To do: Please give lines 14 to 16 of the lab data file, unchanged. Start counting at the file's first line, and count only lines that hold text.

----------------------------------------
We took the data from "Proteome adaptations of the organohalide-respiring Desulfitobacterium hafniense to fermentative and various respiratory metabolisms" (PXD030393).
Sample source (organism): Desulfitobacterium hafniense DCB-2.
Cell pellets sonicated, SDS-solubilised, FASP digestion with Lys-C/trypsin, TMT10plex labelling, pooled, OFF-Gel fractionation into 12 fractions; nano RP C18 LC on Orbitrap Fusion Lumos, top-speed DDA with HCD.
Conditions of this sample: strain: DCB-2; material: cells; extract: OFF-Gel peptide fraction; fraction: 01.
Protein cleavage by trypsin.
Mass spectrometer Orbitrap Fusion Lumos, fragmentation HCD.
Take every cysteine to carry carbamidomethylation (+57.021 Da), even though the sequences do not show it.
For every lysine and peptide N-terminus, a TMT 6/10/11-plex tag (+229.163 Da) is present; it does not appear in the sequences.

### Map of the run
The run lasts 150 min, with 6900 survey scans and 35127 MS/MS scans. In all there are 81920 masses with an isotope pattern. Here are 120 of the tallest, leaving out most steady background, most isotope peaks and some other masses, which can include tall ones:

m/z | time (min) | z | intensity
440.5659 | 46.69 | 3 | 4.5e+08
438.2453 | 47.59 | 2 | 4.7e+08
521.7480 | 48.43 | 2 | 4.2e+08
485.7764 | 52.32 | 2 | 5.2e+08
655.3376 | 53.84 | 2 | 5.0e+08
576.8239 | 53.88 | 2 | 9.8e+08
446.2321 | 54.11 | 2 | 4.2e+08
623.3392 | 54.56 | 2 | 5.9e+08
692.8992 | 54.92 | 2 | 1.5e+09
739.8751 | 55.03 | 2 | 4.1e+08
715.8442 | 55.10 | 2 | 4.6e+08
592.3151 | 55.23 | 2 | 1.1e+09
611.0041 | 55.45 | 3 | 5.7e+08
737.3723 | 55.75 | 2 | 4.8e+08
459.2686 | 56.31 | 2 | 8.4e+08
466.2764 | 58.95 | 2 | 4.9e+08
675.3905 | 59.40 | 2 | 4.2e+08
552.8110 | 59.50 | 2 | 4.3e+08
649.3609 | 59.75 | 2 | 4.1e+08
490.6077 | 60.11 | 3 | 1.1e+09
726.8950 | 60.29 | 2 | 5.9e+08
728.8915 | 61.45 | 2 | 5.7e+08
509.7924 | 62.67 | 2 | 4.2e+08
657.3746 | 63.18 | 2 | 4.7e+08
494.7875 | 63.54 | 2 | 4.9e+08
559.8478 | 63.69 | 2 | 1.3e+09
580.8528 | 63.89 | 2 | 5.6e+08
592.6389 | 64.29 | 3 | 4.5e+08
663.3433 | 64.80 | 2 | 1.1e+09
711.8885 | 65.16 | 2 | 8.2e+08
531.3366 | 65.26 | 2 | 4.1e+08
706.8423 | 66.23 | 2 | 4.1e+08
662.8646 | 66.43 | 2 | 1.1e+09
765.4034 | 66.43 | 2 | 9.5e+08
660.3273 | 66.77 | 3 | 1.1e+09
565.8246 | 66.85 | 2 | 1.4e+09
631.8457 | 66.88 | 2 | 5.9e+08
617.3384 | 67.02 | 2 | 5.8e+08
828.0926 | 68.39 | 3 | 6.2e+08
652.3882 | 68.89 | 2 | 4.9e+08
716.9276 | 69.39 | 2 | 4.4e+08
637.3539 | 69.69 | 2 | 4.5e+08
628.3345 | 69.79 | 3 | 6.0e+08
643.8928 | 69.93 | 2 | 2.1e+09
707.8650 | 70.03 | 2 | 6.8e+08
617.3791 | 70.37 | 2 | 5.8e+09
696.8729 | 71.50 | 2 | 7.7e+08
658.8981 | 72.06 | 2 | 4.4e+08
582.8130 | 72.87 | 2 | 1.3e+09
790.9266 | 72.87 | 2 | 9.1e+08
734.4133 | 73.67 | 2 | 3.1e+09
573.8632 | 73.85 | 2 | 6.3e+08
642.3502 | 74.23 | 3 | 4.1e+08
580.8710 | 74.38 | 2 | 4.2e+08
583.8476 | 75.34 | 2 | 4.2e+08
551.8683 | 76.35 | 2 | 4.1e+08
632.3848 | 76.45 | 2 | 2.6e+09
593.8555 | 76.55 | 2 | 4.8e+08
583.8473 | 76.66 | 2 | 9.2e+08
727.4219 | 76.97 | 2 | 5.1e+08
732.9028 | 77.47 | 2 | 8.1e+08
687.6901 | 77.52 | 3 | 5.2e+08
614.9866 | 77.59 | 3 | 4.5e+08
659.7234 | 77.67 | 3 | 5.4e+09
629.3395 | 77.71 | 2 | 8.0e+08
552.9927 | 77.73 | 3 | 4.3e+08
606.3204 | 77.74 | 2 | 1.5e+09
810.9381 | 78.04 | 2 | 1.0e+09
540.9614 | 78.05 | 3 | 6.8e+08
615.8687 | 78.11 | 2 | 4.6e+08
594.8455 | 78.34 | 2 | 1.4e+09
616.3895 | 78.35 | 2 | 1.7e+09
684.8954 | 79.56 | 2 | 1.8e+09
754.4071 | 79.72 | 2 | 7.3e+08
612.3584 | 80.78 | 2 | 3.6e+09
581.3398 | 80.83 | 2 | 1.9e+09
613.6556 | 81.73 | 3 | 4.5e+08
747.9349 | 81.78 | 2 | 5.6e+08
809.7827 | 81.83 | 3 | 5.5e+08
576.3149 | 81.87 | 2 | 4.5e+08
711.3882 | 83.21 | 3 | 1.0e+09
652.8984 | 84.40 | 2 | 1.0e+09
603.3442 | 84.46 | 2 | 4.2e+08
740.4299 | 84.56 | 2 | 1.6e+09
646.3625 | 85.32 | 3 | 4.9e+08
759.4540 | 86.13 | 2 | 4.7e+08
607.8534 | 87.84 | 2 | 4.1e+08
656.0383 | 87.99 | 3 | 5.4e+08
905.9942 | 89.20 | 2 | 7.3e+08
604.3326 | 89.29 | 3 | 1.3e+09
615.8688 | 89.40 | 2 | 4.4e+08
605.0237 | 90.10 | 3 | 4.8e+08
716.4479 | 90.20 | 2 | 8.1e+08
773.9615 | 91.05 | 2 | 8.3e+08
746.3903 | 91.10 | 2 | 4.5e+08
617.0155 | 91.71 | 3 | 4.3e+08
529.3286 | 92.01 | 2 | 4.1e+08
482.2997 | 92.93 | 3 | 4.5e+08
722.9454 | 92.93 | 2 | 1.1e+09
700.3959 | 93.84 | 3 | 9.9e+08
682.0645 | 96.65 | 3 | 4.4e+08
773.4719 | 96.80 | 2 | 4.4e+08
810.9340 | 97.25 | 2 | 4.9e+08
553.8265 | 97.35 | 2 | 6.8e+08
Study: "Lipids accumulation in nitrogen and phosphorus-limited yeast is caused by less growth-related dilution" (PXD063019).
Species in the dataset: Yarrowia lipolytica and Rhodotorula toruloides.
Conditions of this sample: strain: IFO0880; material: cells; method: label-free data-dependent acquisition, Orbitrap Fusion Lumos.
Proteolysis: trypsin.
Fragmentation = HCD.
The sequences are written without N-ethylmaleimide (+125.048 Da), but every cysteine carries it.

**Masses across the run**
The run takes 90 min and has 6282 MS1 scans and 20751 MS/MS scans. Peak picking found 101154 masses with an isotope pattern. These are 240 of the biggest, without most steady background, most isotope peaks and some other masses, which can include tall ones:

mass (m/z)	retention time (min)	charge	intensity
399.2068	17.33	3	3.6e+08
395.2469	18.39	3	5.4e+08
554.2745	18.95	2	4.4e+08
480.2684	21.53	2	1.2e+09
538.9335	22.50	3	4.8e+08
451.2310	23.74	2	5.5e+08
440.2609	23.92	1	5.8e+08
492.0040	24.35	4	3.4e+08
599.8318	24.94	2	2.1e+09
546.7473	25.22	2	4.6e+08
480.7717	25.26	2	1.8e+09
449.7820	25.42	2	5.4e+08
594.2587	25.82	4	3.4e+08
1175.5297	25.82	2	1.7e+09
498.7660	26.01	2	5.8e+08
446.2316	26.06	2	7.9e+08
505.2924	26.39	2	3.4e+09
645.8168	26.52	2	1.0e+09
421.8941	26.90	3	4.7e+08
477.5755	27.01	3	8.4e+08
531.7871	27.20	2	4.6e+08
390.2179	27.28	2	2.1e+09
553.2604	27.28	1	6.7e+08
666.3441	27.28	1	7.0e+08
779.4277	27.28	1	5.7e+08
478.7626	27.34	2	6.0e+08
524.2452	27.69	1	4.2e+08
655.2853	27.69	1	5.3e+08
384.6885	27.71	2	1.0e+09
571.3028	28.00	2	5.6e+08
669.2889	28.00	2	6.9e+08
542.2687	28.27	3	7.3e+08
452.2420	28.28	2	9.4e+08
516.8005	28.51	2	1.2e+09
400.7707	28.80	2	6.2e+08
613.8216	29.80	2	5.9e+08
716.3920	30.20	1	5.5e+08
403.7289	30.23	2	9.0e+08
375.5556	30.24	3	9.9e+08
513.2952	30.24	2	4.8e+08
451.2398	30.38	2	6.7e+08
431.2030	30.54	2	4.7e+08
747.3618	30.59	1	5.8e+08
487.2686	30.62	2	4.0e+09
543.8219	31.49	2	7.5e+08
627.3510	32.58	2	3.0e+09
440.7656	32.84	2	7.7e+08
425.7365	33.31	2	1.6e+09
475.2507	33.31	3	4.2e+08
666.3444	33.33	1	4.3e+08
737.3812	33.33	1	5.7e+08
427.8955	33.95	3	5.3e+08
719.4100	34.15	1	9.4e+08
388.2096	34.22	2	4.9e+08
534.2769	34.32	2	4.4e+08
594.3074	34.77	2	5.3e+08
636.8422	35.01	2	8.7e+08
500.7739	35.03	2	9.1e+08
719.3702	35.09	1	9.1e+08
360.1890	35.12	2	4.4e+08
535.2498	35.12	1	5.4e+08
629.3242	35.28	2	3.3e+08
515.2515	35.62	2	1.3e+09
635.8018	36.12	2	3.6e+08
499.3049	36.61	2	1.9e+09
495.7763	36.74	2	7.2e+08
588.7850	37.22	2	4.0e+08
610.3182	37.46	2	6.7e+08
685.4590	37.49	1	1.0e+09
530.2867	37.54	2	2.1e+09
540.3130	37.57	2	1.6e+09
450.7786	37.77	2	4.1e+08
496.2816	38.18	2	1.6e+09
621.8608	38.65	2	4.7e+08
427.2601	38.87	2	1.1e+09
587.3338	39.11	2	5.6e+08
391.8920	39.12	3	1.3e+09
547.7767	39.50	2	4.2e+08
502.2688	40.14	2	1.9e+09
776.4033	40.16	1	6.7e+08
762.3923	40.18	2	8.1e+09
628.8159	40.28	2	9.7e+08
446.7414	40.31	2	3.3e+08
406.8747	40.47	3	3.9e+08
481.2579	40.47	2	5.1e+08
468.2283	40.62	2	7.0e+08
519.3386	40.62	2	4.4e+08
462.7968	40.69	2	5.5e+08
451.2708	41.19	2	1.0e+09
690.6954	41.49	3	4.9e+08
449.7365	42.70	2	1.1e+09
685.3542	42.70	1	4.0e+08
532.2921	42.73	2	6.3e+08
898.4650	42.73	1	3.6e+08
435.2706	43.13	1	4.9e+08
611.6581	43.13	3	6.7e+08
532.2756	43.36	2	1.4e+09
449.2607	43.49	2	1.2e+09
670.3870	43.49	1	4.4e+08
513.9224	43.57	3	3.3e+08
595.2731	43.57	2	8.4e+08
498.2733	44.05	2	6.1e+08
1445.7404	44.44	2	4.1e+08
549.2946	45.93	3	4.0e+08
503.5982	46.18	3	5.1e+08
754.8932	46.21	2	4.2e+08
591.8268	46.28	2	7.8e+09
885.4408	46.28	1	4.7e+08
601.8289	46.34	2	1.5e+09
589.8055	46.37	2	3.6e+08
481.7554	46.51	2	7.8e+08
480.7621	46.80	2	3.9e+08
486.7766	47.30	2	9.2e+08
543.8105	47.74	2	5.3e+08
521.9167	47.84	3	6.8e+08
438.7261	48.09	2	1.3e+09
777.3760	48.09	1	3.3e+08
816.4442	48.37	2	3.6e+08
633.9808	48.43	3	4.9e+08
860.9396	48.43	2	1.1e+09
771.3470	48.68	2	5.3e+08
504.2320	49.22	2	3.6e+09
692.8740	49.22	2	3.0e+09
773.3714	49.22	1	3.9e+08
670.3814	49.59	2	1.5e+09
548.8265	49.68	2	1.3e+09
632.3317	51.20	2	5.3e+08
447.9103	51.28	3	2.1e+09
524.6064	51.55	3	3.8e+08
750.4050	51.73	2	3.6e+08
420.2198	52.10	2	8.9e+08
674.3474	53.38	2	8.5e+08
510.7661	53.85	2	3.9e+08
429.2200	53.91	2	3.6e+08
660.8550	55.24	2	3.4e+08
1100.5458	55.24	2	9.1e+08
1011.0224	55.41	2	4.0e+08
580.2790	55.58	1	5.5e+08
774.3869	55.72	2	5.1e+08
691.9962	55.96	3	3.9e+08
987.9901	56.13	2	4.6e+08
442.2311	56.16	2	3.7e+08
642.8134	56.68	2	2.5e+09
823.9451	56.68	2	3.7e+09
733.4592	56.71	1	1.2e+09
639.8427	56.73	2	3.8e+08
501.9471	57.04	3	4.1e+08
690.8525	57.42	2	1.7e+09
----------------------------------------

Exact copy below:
521.7480 | 48.43 | 2 | 4.2e+08
485.7764 | 52.32 | 2 | 5.2e+08
655.3376 | 53.84 | 2 | 5.0e+08